Editor's Note: This story was corrected to state the Crystal Square shopping plaza has 12 code violations with the city of Crystal River.
After spending roughly a year sat apart in their city hall’s chambers because of COVID-19, Crystal River City Council members were shoulder-to-shoulder together on the dais.
“It’s very nice to get things a little bit back to normal,” Mayor Joe Meek said, starting council’s Monday, May 10, meeting.
In his regular update to council about the future of the vacant and blighted Crystal Square shopping plaza at 579 SE U.S. 19, City Attorney Robert Batsel Jr. said the property’s code enforcement hearing is still on for Thursday.
Crystal Square’s code-violation case has been running simultaneous to the city’s attempt to get the plaza’s New York-based owners to demolish the 8-acre site in exchange for the city’s release of the property’s $333,550 in accrued code fines and other unpaid assessments.
Batsel told council a redevelopment agreement is being drafted, but noted the city’s leverage over the property would vanish if the owners complete demolition.
“Once they scrap it,” the lawyer said, “we’ll have no say on what’s going there.”
Owners of the former Village Inn building next to Crystal Square are also considering a similar course of action for their property, which, along with the shopping plaza, has been the focus of council's mission to fight city blight since early 2020.
Crystal Square ownership has been looking at just fixing the lot’s 12 code violations, without any demolition, before renting out its 10-12 storefronts to class-A tenants, Batsel said.
Batsel said he and Crystal Square’s own legal representative have been trying to convince the plaza’s owners it would be impossible to make such extensive repairs without having to raise the entire structure to federal flood-building codes.
If improvements to a building exceed 50% of its market value, according to a regulation of the National Flood Insurance Program, the entire structure has to be brought into compliance with current flood regulations.
Batsel said selling Crystal Square as is wouldn’t attract any buyers because of the overhanging city lien, and the city can’t force its owners to sell after they go through with demolition.
Vice Mayor Pat Fitzpatrick cautioned council, saying the owner will keep stalling on progress.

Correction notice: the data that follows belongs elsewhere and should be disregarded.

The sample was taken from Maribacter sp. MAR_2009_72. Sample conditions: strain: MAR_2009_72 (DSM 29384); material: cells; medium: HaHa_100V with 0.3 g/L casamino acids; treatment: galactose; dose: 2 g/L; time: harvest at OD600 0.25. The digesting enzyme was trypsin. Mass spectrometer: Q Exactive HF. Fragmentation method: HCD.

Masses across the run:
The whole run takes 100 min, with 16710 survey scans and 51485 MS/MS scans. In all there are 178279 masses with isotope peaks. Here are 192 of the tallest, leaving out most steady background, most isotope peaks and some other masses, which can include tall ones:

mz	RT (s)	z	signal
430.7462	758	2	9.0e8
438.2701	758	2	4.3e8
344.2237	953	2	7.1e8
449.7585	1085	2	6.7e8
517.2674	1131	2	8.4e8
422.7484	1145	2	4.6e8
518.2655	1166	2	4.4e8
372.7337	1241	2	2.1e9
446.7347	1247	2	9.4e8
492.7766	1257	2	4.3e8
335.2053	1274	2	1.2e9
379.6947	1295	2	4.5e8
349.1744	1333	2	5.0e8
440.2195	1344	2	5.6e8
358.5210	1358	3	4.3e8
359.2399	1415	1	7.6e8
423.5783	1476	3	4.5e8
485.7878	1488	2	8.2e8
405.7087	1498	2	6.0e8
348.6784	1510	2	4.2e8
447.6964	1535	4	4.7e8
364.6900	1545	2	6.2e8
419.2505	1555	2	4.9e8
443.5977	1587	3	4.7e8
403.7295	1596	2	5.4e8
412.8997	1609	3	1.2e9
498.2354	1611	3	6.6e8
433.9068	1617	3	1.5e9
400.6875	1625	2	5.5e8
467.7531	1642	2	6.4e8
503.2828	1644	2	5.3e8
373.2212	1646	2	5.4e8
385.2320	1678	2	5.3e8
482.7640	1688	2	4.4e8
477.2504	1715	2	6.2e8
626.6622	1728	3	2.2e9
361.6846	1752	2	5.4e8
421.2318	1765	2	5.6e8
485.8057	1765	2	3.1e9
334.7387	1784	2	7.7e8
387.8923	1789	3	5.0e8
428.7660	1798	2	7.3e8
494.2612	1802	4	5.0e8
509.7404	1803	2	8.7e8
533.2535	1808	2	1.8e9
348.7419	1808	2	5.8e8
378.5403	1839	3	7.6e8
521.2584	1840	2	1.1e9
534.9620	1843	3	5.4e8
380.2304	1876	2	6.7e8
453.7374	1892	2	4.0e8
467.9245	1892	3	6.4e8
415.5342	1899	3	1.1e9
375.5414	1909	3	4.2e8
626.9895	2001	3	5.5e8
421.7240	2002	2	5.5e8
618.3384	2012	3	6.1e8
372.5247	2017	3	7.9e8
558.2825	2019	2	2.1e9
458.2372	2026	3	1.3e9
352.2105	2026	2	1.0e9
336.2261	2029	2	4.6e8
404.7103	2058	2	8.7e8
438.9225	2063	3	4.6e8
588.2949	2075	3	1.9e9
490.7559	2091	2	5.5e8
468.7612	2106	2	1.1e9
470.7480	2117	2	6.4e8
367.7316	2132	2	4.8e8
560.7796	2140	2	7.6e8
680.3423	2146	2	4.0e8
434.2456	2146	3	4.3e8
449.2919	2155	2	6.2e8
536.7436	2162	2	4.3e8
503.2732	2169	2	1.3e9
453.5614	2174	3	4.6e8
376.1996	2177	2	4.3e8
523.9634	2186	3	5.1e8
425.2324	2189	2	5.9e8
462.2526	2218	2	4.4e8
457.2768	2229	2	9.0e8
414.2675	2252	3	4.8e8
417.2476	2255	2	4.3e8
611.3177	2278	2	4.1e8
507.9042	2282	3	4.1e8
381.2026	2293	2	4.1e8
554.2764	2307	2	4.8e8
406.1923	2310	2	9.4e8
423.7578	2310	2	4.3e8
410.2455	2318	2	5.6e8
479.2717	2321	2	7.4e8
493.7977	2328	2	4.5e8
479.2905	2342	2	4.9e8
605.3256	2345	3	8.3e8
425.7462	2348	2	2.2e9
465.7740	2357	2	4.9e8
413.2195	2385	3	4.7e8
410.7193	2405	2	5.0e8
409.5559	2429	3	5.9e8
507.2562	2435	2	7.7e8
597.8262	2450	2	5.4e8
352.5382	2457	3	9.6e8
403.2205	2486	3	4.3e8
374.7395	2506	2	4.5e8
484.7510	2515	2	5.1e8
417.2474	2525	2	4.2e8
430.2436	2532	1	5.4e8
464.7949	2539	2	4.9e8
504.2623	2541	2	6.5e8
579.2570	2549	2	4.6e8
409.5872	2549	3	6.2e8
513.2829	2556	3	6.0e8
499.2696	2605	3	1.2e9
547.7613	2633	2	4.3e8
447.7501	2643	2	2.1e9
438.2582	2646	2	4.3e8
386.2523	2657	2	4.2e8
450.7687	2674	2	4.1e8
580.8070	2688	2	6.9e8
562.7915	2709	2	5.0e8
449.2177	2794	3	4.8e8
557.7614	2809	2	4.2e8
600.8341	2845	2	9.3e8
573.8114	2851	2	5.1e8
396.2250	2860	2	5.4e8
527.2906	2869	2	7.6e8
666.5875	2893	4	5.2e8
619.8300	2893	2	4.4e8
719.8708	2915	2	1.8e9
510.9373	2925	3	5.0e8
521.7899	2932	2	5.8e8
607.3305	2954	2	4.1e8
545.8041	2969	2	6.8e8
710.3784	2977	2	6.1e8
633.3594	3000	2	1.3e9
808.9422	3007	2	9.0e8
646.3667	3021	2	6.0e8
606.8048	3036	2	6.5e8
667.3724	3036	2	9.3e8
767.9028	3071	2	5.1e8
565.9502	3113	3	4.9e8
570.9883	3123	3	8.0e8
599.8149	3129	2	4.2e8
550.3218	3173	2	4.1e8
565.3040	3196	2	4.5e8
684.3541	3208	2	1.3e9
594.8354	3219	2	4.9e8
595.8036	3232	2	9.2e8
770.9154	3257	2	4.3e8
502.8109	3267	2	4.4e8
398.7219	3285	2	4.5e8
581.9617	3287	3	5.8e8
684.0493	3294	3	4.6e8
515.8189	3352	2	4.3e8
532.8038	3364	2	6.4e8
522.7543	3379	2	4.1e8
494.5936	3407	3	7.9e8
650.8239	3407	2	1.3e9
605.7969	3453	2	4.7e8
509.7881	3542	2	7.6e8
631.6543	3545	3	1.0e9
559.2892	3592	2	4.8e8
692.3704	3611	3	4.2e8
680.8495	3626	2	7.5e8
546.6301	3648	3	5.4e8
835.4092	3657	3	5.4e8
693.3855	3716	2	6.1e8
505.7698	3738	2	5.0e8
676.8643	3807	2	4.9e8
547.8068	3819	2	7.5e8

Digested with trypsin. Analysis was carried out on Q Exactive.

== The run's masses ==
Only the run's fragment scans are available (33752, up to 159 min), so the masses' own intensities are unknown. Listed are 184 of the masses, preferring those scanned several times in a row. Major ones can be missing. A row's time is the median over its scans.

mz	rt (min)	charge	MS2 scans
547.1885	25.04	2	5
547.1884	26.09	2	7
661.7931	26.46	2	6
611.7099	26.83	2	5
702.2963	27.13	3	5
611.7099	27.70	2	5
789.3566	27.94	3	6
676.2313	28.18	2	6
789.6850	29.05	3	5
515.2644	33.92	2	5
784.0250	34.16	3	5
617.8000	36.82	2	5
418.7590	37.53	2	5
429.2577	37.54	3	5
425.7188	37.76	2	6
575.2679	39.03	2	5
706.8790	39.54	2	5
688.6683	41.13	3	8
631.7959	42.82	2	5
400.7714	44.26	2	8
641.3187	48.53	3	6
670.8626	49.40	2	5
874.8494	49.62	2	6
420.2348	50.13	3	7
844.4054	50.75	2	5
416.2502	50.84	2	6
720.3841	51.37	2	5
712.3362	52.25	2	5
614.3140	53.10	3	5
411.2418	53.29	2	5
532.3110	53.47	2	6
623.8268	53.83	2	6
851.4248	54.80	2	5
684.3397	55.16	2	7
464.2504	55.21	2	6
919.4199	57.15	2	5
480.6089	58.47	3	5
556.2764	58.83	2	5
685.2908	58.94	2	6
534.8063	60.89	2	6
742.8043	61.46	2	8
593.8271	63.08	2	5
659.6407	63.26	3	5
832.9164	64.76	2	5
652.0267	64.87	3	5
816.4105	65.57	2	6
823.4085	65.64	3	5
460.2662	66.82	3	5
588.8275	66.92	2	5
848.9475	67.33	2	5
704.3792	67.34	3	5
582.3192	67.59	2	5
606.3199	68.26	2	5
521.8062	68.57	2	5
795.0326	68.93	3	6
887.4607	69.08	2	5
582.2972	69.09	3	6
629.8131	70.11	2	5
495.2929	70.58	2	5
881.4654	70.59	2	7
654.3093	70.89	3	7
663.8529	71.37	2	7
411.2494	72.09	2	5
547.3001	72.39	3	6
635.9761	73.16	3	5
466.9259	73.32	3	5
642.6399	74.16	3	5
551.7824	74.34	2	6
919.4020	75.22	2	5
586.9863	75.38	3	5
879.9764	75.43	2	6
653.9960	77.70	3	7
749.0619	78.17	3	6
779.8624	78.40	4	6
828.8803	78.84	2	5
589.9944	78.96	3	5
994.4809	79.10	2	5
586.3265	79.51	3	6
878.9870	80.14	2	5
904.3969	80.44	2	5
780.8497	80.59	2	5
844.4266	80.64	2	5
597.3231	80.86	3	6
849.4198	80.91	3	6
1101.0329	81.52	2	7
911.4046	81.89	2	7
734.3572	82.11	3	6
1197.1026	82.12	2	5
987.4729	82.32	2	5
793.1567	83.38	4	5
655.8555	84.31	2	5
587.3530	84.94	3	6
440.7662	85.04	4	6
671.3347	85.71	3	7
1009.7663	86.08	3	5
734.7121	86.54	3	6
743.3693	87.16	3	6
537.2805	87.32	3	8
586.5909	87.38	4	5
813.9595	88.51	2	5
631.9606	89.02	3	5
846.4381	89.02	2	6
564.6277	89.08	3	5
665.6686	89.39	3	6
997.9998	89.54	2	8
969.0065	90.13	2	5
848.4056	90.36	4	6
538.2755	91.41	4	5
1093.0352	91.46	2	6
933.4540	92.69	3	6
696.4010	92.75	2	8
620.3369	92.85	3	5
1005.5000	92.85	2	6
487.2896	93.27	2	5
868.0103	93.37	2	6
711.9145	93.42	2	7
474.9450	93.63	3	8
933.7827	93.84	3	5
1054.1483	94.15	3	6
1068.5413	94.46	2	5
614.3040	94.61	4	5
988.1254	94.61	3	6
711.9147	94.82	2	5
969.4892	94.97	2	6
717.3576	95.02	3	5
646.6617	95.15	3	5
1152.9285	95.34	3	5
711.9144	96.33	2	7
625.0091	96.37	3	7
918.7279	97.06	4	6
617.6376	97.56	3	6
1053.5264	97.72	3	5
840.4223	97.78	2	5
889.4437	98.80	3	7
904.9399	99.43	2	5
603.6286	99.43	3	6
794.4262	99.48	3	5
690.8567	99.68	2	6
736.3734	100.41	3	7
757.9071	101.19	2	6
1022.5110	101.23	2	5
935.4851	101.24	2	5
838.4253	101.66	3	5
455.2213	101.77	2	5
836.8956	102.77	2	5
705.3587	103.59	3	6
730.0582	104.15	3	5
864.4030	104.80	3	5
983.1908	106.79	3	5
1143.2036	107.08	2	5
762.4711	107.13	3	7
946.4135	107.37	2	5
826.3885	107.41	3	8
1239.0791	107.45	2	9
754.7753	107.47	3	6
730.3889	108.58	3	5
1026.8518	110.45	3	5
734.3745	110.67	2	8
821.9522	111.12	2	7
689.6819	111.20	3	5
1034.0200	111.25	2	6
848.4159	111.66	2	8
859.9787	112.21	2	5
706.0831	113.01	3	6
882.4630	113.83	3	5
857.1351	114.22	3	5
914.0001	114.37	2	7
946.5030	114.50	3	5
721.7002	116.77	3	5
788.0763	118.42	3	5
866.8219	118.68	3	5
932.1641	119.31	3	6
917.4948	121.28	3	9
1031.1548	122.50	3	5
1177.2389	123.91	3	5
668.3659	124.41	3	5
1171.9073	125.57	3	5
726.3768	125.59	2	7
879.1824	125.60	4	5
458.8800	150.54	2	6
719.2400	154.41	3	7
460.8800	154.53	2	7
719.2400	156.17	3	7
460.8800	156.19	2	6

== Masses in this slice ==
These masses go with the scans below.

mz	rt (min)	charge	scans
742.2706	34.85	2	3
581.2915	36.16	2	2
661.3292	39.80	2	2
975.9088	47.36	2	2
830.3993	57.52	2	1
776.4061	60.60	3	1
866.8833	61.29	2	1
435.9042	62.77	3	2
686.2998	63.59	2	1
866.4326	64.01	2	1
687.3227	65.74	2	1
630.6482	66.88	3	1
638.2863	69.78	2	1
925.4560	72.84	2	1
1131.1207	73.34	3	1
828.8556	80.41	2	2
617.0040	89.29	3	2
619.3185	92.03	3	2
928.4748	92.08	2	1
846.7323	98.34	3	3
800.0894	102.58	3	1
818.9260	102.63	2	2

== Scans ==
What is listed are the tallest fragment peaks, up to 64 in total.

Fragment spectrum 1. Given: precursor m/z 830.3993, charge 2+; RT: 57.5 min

“They’re going to try and yank our chain,” the councilman said, “until we step on their neck.”
Also during council’s meeting on Monday:
City Manager Ken Frink announced Three Sisters Springs and access to its boardwalk will be closed in 2024 because of shoreline restoration by the springs entrance of Idiots Delight.
Frink said the Southwest Florida Water Management District will do its work outside of the local manatee migration season, which runs from mid-November to the end of March.
Crews with the U.S. Fish and Wildlife Service, which manages the springs refuge, is also planning to do maintenance work on the boardwalk overlooking the springs.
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Without discussion or comment, council voted 5-0 to approve its consent agenda, which included an open-container waiver and road-closure plan for the city’s 2021 Fourth of July Celebration from 3 to 9 p.m. July 4 at Crystal River Town Square.
Along with the 2 p.m. closure of South Citrus Avenue, access via Northwest Third Street to Kings Bay Park, where the fireworks viewing will be, will also be limited to kayak vendors and pedestrians.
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In a pair of second and final public hearings, council voted 5-0 to OK the redesign and rezoning of the 2.6-acre lot at 2035 SE U.S. 19 for a car dealership development to replace the Liquid Lagoon Bar. Council had approved a first round of hearings in April.
Once permits are secured, the developer plans to demolish the former bar to make way for one-story dealership on a repaved lot surrounded by vegetative buffers.